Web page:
FoodNavigator-USA caught up with founder and CEO Juan Guzman, who picked up the ‘People’s Choice’ award at Rabobank’s FoodBytes! pitch competition in Chicago last month.
For every pound of milk used in traditional Greek yogurt manufacturing processes - where the whey is ‘strained’ (or centrifuged) off - only one-third ends up in the final product. The remaining liquid - which contains protein, lactose and milk minerals - is often referred to as ‘acid’ whey, which, unlike the ‘sweet’ whey generated in most cheese production, is not suitable for use in processed foods, and has created headaches for many manufacturers as it is too acidic to be handled by their on-site waste water treatment facilities.
Greek yogurt makers typically pay farmers to deal with it (it can be used in some animal feed supplements or as a liquid fertilizer, or fed into biodigesters), said Guzman, but it’s a major headache: “Acid whey can't just get poured down the drain, so we're looking at a million gallons of waste that has to be treated every single day."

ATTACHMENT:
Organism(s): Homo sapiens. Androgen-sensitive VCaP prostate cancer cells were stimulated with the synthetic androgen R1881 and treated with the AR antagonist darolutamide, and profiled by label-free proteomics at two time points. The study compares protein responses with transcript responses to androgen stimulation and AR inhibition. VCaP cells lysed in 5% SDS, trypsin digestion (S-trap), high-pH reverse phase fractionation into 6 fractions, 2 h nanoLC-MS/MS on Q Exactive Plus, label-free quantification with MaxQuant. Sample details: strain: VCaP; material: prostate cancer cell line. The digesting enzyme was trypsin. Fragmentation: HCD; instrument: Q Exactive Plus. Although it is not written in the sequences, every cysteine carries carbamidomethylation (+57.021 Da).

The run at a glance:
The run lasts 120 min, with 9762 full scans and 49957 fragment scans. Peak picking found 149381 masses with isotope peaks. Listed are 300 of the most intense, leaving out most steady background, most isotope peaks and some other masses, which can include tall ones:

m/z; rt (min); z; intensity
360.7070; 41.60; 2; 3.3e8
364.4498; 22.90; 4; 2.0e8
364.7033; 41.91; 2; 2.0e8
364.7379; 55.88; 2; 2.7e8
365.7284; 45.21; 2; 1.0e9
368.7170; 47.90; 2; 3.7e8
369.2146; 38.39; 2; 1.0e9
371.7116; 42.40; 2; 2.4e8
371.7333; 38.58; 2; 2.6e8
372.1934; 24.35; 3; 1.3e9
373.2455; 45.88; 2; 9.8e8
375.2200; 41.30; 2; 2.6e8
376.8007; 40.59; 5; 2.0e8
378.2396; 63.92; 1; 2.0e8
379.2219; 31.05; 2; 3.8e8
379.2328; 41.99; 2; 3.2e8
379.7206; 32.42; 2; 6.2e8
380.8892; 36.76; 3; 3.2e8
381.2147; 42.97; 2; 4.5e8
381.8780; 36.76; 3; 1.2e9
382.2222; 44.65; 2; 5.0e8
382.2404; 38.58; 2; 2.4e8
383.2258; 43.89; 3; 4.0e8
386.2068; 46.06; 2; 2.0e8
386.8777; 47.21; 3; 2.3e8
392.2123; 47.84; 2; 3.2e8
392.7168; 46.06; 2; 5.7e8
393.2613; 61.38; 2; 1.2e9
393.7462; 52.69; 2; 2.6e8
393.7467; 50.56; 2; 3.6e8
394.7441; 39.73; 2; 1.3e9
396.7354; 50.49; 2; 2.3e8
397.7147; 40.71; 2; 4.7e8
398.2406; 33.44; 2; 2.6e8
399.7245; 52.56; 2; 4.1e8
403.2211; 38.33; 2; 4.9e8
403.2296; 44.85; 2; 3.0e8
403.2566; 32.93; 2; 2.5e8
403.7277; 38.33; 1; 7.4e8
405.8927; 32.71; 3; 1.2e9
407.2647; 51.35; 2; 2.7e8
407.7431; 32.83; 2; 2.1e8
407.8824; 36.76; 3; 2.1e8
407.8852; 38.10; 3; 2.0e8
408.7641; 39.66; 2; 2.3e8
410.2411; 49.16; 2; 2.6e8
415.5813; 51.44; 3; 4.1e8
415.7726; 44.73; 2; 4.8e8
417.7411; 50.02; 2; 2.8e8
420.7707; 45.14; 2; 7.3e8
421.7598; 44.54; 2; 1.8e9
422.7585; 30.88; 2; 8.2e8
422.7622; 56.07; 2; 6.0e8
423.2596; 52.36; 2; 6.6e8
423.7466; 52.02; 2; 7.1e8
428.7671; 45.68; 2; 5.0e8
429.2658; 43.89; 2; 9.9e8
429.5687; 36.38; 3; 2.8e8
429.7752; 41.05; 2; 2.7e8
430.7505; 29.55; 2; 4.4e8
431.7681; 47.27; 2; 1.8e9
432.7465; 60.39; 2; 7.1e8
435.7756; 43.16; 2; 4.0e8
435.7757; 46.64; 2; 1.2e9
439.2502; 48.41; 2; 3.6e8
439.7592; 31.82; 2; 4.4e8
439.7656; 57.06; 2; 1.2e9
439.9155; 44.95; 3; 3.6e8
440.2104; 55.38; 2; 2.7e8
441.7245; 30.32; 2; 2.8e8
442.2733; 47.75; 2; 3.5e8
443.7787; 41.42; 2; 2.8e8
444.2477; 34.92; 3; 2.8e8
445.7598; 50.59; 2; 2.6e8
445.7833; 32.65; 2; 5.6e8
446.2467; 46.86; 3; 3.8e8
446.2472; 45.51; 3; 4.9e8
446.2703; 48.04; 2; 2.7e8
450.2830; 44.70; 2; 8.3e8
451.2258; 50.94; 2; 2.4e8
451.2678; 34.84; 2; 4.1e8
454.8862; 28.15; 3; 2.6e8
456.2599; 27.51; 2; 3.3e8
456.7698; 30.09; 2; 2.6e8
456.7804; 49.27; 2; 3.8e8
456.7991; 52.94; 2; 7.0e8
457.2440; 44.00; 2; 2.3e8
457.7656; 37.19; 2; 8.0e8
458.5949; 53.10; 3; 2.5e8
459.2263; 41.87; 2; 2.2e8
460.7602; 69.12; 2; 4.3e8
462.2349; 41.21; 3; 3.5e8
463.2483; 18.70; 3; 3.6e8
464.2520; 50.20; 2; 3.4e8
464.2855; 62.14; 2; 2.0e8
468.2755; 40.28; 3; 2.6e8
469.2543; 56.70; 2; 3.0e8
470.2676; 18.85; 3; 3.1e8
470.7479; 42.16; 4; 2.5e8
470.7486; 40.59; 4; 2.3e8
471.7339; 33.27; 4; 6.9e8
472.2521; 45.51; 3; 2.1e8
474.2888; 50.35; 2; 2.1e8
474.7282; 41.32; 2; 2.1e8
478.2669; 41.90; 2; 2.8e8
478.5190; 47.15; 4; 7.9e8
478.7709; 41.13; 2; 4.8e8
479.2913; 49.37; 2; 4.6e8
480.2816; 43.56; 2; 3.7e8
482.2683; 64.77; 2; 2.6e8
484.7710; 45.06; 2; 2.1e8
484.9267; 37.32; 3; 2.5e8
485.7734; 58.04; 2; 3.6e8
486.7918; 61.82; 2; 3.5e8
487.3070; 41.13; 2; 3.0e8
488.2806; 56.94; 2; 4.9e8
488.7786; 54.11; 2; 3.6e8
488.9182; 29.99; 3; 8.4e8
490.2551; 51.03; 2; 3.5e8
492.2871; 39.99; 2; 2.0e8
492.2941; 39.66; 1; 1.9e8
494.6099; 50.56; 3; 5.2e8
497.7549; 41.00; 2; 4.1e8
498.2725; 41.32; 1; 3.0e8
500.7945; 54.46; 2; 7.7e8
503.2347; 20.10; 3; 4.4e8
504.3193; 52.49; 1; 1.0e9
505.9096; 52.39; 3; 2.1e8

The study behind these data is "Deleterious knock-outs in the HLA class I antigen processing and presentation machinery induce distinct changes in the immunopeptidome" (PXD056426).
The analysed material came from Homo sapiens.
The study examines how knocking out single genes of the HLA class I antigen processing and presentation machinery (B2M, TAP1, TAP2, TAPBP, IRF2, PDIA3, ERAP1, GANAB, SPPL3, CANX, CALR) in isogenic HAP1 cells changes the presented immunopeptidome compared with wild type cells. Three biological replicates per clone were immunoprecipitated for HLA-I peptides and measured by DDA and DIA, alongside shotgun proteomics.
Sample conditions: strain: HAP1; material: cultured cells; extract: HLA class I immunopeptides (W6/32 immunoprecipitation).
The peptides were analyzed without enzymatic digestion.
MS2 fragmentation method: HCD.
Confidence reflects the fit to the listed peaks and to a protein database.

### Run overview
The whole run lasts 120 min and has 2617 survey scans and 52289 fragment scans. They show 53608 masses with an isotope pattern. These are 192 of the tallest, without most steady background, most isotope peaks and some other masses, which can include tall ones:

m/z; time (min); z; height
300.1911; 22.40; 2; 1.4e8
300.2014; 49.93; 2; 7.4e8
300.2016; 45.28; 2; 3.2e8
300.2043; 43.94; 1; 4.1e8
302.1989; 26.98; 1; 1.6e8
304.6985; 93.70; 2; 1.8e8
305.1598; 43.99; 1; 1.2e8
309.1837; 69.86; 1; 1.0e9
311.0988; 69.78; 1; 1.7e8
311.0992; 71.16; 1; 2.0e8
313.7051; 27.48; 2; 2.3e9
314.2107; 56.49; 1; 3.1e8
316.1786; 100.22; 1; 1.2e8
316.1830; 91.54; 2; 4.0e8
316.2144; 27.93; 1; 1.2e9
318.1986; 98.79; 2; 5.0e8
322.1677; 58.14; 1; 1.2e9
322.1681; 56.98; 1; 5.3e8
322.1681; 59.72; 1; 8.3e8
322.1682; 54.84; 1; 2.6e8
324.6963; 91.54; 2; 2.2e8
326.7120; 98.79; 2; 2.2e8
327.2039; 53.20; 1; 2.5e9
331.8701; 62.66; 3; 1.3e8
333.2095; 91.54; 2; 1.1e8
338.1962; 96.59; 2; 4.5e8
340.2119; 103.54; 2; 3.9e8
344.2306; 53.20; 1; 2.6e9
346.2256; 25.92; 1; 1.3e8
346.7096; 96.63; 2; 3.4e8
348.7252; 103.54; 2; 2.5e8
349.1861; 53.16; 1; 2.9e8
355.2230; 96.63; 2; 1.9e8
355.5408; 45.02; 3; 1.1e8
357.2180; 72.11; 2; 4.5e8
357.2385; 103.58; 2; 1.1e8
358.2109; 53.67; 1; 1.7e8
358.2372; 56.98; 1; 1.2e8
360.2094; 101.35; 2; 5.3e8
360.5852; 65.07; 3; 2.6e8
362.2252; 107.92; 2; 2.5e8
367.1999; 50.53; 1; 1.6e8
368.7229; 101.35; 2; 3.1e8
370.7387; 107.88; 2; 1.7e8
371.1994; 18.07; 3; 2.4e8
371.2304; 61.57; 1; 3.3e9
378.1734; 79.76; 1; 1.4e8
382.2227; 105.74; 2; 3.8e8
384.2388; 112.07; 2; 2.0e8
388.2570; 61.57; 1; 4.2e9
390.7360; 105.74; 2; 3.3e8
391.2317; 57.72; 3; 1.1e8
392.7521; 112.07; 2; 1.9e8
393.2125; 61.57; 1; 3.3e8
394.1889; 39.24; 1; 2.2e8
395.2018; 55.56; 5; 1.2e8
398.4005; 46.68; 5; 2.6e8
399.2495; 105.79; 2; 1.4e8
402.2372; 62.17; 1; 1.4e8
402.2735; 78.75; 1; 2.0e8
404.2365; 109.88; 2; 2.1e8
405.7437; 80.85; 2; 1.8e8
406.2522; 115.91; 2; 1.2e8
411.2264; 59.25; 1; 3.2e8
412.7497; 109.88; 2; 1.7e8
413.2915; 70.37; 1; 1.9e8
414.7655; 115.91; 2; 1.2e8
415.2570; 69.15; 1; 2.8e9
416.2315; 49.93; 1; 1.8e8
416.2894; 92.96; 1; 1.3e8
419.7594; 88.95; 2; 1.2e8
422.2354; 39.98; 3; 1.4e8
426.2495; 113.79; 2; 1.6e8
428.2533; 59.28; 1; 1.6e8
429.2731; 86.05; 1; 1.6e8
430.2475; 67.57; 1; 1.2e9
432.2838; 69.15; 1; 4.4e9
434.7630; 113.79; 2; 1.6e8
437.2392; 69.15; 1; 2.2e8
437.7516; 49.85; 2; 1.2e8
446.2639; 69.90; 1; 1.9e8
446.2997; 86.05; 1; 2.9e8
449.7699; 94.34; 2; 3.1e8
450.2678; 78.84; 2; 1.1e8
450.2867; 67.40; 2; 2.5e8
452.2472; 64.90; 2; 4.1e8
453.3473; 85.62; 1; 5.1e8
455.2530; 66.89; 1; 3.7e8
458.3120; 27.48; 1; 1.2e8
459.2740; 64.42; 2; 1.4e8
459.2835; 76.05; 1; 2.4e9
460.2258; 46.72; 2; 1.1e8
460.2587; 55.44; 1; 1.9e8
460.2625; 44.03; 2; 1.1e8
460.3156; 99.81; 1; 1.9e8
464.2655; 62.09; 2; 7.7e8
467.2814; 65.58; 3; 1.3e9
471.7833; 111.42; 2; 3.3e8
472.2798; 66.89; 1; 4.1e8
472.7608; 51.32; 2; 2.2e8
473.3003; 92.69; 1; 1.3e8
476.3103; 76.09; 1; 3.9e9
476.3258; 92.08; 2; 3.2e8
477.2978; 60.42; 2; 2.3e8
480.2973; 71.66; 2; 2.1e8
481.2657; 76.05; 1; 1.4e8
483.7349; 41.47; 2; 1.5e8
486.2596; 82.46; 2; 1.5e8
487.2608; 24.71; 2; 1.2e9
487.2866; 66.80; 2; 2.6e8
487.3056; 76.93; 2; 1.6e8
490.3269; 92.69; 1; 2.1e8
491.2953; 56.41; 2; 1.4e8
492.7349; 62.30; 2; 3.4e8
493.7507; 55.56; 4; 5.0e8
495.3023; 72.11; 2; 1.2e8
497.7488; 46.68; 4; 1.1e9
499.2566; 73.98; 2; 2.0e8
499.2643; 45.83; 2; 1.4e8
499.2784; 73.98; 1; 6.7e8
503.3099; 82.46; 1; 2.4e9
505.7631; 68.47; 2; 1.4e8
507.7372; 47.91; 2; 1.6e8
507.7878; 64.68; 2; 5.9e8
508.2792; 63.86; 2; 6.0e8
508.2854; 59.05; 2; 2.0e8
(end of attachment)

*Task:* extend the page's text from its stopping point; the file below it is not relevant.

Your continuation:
Butyric acid, caproic acid and caprylic acid
He added: "Our fermentation is able to make a number of different products, particularly fatty acids, so we make butyric acid, caproic acid and caprylic acid, which today are sourced from palm oil and used by the specialty chemicals industry for flavor and fragrance markets in particular.
"We're also looking to expand opportunies by doing Non GMO natural new products with our [ingredients] as precurosrs, so we're making esters and triglycerides like MCT oils and looking to sell those to the specialty chemicals market also."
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